After almost five full weeks, this case was finally resolved. The owner didn’t want to confine his dog (I have to admit, it would have been a rough life for a dog accustomed to running free), and agreed to have the dog euthanized.

Please train, neuter and confine your dogs. Any dog can get loose a few times by accident, but an untrained dog who runs loose all the time is a disaster waiting to happen. In addition, many states or municipalities have leash laws and regulate where a dog can run free.

Many dog attacks could be prevented with the simple use of a leash. Each time a dog runs loose and damages property, or frightens or harms people or other animals is another justification for the people who want to strictly regulate or even eliminate pets. Be a responsible pet owner so that you can be a pet owner!

Bladder Cancer

Cancer is a frightening word that conjures up images of weakness, nausea, hair loss, and death. In reality, cancer is a disease process where a cell continually divides and makes new cells, and doesn’t respond to the body’s normal signals to slow or stop its division. In benign tumors, the abnormal cells accumulate in one region and form a mass that doesn’t spread to distant areas. Malignant tumors (cancer), on the other hand, invade the tissues where they originate and ultimately spread by a process called metastasis.

Dogs can develop many different kinds of tumors. Usually, cancer occurs in middle-aged to older dogs, but certain types of cancer also occur in younger dogs. Cancer of the urinary bladder occurs in dogs and cats. Transitional cell carcinoma is the most common tumor of the urinary tract in dogs, and tends to occur in older dogs, most often female, and more frequently in certain breeds such as Scotties and Shelties.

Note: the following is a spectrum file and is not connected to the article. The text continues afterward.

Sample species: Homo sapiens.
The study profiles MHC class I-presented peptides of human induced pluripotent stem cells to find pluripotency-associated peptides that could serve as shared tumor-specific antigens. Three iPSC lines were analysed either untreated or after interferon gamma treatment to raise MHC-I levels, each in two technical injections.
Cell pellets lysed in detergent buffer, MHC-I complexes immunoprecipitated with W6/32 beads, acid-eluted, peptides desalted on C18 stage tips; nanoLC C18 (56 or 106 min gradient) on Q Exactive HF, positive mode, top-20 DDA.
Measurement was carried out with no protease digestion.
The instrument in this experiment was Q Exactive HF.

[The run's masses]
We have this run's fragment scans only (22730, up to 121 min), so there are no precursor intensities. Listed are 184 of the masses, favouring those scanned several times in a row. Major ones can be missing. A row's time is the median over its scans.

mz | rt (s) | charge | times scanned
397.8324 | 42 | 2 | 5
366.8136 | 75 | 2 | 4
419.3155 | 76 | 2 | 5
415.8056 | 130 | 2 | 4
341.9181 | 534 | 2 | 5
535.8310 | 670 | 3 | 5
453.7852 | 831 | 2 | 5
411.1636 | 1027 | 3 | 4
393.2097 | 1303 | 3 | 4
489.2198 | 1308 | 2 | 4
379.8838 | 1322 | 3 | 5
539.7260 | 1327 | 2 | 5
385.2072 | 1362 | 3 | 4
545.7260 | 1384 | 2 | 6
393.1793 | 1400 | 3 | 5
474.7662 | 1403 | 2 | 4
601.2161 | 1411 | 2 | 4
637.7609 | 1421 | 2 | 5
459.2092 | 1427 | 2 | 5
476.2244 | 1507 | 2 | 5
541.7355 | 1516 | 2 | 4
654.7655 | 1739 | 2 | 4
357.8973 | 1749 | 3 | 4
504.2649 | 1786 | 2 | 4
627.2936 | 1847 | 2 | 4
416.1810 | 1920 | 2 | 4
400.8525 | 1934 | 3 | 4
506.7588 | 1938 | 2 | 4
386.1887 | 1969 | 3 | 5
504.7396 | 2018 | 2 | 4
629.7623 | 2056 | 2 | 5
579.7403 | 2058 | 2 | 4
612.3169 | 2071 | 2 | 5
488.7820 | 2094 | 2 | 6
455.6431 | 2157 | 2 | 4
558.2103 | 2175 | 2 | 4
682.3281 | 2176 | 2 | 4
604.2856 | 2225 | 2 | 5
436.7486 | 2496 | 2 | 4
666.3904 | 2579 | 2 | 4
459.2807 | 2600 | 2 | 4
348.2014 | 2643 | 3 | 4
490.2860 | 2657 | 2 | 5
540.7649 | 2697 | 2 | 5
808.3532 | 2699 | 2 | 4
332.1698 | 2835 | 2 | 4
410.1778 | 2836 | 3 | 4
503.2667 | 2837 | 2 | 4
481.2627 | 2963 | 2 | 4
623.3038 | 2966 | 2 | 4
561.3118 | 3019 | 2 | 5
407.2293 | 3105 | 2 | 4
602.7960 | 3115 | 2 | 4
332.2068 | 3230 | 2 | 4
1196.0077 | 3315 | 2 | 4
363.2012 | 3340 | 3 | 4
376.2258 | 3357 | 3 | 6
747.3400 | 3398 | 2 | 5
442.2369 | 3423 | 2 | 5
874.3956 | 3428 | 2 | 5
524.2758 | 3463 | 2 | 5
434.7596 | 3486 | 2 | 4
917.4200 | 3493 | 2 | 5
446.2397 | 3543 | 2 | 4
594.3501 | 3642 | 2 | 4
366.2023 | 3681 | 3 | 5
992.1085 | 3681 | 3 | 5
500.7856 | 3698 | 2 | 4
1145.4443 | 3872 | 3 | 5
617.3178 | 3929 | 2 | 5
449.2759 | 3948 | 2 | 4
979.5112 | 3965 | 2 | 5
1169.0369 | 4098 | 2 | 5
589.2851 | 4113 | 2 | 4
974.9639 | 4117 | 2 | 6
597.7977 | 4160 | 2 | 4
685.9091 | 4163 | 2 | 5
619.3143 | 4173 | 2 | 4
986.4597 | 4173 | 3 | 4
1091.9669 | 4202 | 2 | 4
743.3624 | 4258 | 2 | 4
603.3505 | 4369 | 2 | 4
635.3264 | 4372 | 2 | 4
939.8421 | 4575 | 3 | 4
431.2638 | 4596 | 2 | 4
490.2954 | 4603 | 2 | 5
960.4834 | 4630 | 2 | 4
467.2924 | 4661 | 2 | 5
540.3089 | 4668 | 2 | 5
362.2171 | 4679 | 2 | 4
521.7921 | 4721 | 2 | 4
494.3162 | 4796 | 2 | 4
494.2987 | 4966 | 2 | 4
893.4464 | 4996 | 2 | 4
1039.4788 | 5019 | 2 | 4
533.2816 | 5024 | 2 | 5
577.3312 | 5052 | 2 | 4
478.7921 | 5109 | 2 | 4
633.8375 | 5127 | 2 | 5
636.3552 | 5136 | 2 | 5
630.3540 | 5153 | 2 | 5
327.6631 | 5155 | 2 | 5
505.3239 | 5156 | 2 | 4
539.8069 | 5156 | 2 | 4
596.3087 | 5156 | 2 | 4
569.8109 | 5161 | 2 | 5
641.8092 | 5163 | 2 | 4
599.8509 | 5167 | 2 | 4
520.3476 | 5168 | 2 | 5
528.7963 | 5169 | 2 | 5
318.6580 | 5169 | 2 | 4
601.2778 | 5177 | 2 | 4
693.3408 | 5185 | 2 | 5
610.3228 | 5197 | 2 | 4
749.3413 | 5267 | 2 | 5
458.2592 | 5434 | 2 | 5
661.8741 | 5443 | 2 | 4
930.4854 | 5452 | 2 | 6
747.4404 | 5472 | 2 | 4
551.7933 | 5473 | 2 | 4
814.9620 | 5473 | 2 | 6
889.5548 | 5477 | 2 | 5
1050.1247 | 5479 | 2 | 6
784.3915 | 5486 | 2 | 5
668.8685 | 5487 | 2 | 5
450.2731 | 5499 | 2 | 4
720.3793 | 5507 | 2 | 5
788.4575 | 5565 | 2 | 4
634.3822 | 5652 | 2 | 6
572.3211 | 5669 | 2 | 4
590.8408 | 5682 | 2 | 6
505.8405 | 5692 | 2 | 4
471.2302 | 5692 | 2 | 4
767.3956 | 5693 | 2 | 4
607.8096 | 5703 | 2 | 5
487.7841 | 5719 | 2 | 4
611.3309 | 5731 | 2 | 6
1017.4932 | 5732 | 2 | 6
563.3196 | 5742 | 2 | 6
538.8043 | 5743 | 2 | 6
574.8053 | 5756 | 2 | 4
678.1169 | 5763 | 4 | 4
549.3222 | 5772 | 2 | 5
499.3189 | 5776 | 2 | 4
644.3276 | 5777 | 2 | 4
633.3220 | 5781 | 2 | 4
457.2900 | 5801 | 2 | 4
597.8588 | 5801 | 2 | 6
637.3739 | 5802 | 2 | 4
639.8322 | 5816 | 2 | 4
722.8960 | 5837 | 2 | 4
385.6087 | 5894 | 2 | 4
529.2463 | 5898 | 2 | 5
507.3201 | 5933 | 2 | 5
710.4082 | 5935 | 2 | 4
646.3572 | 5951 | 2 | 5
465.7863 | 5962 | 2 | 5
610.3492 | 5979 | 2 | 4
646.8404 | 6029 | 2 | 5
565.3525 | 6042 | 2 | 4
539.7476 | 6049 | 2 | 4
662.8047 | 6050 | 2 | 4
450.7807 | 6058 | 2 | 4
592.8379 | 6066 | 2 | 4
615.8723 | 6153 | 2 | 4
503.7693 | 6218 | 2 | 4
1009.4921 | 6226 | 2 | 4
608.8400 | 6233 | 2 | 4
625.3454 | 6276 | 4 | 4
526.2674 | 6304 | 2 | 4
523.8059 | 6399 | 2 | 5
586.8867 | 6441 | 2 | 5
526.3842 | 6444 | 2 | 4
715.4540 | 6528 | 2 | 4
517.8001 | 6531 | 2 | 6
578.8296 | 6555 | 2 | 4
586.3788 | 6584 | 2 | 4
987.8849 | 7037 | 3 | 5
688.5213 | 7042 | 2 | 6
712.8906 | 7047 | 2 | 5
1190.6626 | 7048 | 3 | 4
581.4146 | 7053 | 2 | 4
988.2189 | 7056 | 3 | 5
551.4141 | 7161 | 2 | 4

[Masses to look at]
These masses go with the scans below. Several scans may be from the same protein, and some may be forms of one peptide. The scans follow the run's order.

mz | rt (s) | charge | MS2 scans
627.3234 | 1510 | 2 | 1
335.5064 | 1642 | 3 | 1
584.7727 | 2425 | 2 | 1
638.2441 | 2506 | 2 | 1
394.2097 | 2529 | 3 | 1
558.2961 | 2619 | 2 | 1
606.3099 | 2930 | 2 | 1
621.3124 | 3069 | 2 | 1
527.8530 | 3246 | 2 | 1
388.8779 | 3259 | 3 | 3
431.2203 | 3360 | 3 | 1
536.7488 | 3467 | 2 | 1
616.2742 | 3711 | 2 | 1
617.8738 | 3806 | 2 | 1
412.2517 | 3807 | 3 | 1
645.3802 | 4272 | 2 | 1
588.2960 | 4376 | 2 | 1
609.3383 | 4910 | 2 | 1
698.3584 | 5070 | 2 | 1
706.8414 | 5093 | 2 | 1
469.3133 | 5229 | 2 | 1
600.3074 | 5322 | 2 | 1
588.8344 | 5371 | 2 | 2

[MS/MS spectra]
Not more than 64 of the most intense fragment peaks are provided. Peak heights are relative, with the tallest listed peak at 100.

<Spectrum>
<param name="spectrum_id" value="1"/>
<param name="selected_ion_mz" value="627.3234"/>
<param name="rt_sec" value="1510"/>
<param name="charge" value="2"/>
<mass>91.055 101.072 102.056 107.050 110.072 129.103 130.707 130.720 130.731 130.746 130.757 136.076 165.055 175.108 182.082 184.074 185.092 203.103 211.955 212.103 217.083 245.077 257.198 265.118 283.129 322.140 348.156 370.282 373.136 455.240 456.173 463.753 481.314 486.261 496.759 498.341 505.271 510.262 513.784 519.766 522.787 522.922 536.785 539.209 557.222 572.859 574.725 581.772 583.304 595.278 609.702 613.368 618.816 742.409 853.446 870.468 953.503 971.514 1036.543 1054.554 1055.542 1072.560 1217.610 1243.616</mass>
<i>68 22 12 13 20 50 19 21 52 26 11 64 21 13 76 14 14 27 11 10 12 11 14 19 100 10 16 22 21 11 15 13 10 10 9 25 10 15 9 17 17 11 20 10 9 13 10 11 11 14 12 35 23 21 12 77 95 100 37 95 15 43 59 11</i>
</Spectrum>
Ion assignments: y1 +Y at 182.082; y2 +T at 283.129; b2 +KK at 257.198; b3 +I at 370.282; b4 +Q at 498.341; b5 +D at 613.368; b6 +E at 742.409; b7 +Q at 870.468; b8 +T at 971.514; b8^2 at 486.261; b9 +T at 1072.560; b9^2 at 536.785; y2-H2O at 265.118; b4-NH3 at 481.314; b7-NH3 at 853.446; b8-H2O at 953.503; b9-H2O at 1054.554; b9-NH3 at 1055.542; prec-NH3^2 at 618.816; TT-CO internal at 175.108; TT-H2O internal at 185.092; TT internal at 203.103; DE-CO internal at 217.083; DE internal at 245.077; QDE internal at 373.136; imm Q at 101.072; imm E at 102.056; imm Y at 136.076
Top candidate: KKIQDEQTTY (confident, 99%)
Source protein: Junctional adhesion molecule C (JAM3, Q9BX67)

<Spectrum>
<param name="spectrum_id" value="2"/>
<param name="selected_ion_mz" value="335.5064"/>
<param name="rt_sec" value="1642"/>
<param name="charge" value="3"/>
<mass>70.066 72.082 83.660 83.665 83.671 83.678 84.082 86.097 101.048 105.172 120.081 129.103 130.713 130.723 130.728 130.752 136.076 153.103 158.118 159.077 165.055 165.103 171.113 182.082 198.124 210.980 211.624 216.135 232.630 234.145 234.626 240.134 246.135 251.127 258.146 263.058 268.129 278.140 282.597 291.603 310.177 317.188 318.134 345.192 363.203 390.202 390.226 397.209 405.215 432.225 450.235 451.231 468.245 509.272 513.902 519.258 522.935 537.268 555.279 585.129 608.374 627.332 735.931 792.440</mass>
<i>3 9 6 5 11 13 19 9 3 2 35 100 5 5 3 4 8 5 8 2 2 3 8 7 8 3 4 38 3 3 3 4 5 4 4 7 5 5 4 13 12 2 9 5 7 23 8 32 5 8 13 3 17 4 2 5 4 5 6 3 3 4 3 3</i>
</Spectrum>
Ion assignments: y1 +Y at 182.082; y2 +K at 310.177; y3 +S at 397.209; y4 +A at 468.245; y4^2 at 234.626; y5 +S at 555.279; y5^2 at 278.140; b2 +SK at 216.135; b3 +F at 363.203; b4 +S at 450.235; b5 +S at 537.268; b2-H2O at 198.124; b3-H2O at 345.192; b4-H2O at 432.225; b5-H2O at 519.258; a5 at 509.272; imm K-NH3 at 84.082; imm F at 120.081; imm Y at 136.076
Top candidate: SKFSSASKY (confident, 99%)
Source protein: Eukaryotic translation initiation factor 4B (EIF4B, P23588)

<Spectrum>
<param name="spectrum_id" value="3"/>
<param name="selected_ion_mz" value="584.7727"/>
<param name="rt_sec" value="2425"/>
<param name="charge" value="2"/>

Dogs can develop several different types of bladder tumors, including cancer of the muscle wall and cancer of the inner lining cells of the bladder. Cancer of the lining cells, called transitional cell carcinoma, is the most common type of tumor of the urinary bladder in the dog. Transitional cell carcinomas are most often malignant tumors that can spread to others areas of the body, but also cause serious problems before they spread.

Envision the urinary bladder as a water balloon, with the neck of the bladder being equivalent to the area where one would fill the balloon or release the water. Transitional cell carcinomas usually grow in the area of the “neck” and make it difficult for patients to urinate, because the tumor obstructs the outflow from the bladder into the urethra and to the outside the body.

The symptoms owners notice in dogs with tumors of the urinary bladder resemble those seen in dogs with urinary tract infections. Fortunately, tumors of the urinary bladder are much less common than urinary tract infections. Dogs with bladder cancer will attempt to urinate frequently, but they may only produce small amounts of urine at each attempt, because the tumor may block the outflow tract. Dogs with infections of the urinary bladder also urinate frequently, because the bladder wall undergoes muscle spasms in response to irritation from bacteria. Dogs with bladder cancer may also have bloody urine due to leaky blood vessels in the tumor, and they may develop secondary infections.

As is true for many cancers, by the time owners recognize these signs, the tumor is often fairly large. In the advanced stages, bladder cancer may be acutely life-threatening, because the tumor can completely impede the dog’s ability to urinate, or it can result in kidney dysfunction due to partial urinary obstruction.